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Abstract: TH-PO334

Misclassification of Acid-Base Status Using Serum Bicarbonate in Hemodialysis

Session Information

Category: Dialysis

  • 701 Dialysis: Hemodialysis and Frequent Dialysis

Authors

  • Woodell, Tyler, Oregon Health & Science University, Portland, Oregon, United States
  • Rifkin, Dena E., University of California, San Diego, La Jolla, California, United States
  • Ellison, David H., Oregon Health & Science University, Portland, Oregon, United States
  • Weiss, Jessica W., Oregon Health & Science University, Portland, Oregon, United States
Background

Acid-base status is a potentially modifiable determinant of mortality among ESRD patients. Little is known about how acid-base status changes during hemodialysis, when potential imbalance is directly attributable to treatment. How serum bicarbonate performs in ESRD patients at estimating acid-base status compared to the gold standard – pH – is unknown.

Methods

In a cohort of veterans with ESRD, we prospectively assessed acid-base status monthly at the beginning and end of routine hemodialysis for three months by measuring bicarbonate (as total CO2) and pH. Bias of measured bicarbonate was evaluated with Bland-Altman plots and concordance correlation coefficients comparing measured bicarbonate to that calculated from the Henderson-Hasselbalch equation using pH and pCO2. Categorizing measured bicarbonate and pH, we determined the proportion of pre-dialysis paired samples for which measured bicarbonate misclassified acid-base status (i.e. measured bicarbonate < 24 mmol/L when pH > 7.40, or vice versa).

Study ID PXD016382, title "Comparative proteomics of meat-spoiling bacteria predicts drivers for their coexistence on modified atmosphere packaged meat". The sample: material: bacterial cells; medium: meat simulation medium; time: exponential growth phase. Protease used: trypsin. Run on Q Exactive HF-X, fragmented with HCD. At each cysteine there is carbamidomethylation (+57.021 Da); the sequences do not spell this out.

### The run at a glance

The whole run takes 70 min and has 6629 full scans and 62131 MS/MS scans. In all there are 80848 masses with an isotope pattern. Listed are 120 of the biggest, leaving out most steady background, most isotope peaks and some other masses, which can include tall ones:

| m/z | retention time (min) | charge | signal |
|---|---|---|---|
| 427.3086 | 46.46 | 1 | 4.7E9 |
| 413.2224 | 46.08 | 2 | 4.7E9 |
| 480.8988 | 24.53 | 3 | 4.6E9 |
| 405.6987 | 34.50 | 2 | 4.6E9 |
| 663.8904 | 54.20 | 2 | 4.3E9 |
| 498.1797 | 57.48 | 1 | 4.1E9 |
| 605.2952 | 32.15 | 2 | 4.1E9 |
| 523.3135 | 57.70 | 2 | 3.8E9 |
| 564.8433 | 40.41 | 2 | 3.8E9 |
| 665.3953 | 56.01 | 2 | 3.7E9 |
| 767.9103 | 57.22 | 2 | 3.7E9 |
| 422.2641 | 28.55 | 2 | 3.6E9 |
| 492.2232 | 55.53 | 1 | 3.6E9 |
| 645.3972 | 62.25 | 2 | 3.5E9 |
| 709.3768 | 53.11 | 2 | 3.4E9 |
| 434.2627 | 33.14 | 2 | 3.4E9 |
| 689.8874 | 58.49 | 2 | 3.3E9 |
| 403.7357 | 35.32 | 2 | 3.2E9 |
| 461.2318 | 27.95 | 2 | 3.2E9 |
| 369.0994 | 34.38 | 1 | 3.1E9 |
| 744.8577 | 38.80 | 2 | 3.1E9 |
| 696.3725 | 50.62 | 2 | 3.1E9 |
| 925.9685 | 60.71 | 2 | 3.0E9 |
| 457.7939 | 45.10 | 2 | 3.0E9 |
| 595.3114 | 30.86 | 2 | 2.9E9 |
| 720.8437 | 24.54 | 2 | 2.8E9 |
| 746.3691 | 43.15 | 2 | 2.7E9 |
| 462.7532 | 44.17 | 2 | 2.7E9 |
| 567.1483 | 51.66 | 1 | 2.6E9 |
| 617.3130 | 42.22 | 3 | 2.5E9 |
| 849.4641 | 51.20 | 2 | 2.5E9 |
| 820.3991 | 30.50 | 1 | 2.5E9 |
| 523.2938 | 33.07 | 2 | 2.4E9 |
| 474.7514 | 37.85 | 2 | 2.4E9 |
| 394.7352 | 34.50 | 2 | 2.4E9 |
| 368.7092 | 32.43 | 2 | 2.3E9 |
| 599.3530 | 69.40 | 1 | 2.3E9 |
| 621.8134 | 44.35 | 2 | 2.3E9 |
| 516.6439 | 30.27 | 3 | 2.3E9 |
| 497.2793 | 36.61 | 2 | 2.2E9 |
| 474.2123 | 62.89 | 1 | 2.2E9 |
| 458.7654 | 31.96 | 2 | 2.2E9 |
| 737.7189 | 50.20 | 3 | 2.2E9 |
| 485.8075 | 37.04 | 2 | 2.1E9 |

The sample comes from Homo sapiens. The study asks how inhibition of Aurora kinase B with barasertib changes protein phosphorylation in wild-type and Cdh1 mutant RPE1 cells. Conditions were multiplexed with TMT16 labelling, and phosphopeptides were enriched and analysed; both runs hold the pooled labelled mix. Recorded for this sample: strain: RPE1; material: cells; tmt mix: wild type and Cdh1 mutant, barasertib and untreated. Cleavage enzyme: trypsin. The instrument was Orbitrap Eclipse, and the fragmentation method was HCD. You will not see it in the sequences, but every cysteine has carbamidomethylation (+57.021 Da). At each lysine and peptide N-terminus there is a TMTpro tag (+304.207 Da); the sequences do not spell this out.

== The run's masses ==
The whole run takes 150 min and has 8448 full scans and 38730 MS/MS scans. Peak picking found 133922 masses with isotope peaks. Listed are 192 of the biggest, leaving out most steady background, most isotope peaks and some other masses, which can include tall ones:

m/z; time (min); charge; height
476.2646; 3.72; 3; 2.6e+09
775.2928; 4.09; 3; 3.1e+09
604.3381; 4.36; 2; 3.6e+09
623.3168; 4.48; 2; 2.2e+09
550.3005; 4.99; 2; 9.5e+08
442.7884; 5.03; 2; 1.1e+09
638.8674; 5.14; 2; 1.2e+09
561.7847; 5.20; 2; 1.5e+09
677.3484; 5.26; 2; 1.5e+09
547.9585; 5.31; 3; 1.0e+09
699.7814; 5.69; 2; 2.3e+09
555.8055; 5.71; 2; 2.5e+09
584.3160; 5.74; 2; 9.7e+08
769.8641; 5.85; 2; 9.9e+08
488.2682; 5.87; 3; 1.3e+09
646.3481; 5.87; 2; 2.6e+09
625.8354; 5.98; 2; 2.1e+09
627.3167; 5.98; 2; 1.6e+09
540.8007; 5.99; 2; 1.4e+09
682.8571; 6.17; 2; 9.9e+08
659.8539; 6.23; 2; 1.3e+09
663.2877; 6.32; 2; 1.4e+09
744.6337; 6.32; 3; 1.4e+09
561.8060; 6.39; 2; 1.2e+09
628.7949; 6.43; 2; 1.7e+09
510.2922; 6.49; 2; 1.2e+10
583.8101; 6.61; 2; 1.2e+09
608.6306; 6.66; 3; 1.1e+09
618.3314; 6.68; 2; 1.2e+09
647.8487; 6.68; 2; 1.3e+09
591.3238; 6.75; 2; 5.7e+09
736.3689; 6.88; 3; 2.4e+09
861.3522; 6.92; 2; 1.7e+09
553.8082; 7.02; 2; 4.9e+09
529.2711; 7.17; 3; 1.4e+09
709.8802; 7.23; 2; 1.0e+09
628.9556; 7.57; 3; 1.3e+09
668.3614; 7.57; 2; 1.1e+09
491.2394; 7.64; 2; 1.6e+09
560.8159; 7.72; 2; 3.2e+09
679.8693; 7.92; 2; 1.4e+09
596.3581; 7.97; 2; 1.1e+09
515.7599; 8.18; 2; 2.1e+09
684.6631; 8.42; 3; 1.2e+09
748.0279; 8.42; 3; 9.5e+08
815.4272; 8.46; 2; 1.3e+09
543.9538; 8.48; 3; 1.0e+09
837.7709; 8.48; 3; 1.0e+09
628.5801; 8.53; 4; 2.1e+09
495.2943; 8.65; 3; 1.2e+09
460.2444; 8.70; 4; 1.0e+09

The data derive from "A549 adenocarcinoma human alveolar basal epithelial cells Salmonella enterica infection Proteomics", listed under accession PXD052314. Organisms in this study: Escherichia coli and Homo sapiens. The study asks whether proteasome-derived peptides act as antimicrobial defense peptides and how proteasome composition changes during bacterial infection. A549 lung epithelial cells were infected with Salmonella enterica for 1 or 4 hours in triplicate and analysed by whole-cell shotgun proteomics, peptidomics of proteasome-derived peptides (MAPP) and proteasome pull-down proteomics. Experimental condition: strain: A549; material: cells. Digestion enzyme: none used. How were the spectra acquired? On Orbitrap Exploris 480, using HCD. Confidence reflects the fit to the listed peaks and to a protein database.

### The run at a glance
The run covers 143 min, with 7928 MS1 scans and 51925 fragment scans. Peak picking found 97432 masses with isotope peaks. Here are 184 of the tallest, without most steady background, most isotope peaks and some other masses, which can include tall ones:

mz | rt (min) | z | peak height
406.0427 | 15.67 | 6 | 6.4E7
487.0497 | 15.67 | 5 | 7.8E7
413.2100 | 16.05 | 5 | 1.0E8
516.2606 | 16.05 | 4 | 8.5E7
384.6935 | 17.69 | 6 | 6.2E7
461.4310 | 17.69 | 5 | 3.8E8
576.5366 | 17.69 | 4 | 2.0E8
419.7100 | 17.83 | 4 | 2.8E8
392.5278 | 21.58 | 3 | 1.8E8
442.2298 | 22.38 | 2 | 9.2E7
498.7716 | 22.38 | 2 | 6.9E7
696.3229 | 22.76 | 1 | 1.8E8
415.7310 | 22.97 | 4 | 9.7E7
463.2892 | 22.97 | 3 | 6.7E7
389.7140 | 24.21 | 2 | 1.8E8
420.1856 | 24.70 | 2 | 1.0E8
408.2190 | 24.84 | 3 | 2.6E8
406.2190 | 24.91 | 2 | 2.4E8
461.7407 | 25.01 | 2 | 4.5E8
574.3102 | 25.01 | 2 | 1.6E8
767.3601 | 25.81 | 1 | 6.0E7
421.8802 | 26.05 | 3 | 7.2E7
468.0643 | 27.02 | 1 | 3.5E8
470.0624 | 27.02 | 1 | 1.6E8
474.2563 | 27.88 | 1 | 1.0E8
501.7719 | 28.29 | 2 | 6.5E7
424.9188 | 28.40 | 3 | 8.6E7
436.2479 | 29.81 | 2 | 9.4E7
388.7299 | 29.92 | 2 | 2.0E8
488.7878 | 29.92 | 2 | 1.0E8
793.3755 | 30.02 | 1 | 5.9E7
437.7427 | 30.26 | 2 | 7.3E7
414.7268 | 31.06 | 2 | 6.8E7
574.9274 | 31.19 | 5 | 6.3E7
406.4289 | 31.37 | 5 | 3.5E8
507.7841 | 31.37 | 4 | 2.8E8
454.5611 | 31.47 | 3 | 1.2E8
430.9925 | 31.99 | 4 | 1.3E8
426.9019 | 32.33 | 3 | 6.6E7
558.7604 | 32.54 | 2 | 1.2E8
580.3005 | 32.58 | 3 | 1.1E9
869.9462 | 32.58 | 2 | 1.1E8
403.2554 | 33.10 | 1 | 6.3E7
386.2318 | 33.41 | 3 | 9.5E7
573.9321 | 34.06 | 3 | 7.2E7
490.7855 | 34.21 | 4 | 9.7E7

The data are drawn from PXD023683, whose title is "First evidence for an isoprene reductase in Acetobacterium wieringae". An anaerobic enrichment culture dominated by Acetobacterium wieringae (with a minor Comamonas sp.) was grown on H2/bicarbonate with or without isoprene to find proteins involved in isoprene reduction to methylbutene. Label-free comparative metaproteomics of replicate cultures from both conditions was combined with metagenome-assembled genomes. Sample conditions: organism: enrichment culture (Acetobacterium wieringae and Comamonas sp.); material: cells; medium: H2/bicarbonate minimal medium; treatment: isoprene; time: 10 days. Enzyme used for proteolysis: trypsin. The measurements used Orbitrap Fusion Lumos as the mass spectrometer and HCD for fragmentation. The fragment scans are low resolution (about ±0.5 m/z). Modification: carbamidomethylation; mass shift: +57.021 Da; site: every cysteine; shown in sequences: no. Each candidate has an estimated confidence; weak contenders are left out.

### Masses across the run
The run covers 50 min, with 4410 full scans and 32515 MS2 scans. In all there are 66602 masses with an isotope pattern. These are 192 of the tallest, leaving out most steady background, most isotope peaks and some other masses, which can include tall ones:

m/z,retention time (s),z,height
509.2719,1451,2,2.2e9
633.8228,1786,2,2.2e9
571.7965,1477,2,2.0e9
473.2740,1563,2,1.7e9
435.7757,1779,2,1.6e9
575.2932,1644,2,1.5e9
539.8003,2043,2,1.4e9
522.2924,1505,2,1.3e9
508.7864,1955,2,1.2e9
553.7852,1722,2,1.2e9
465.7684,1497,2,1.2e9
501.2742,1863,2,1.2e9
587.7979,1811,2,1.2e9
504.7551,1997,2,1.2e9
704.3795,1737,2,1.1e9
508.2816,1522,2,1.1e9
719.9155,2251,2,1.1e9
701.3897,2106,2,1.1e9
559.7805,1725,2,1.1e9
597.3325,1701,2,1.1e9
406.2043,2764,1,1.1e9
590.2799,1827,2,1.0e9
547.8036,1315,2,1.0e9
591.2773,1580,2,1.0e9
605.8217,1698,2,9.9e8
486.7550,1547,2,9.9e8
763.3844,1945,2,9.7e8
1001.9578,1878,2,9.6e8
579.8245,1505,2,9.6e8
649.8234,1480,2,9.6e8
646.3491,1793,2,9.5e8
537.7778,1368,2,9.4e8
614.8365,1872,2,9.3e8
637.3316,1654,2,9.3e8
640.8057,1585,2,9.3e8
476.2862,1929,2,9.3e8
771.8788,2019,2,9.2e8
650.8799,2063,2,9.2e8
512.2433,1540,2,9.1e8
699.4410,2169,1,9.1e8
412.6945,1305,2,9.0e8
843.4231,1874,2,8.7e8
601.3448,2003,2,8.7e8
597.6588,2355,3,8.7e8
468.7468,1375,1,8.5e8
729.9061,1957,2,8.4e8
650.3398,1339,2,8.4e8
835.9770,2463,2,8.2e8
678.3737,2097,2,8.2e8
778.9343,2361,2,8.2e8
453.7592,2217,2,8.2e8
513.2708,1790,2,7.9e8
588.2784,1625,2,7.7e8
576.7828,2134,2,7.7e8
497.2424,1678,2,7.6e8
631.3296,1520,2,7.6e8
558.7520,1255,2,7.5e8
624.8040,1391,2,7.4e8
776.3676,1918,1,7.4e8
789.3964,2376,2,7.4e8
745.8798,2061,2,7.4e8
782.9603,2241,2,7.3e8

Results

Among 25 participants, mean pH was 7.41 (± 0.04) pre-dialysis and 7.48 (± 0.05) post-dialysis; 75% of post-dialysis pH measurements were ≥ 7.45. Compared to calculated bicarbonate, measured bicarbonate produced lower estimates of acid-base status both pre-dialysis (mean difference ranged from -1.52 [95% CIs -1.91 to -1.13] to -1.35 [95% CIs -1.69 to -1.00] mmol/L) and post-dialysis (mean difference ranged from -2.70 [95% CIs -3.41 to -1.99] to -0.80 [95% CIs -1.29 to -0.31] mmol/L). There was considerable month-to-month variability in concordance both pre-dialysis (ranging from 0.61 [95% CIs 0.42 to 0.79] to 0.85 [95% CIs 0.76-0.95]) and post-dialysis (0.44 [95% CIs 0.25-0.64] to 0.87 [95% CIs 0.77-0.97]). Compared to pH, 21 of 71 (30%) pre-dialysis bicarbonate samples misclassified acid-base status.

Conclusion

The majority of patients became alkalemic during hemodialysis despite arriving with normal acid base status – a finding currently under recognized in clinical practice. Measured bicarbonate suggested a more acidemic state than was measured by pH. Serum bicarbonate measurements misclassified acid base status in 30% of cases. If confirmed, this observation could impact how physicians prescribe dialysate bicarbonate.

Funding

  • Other NIH Support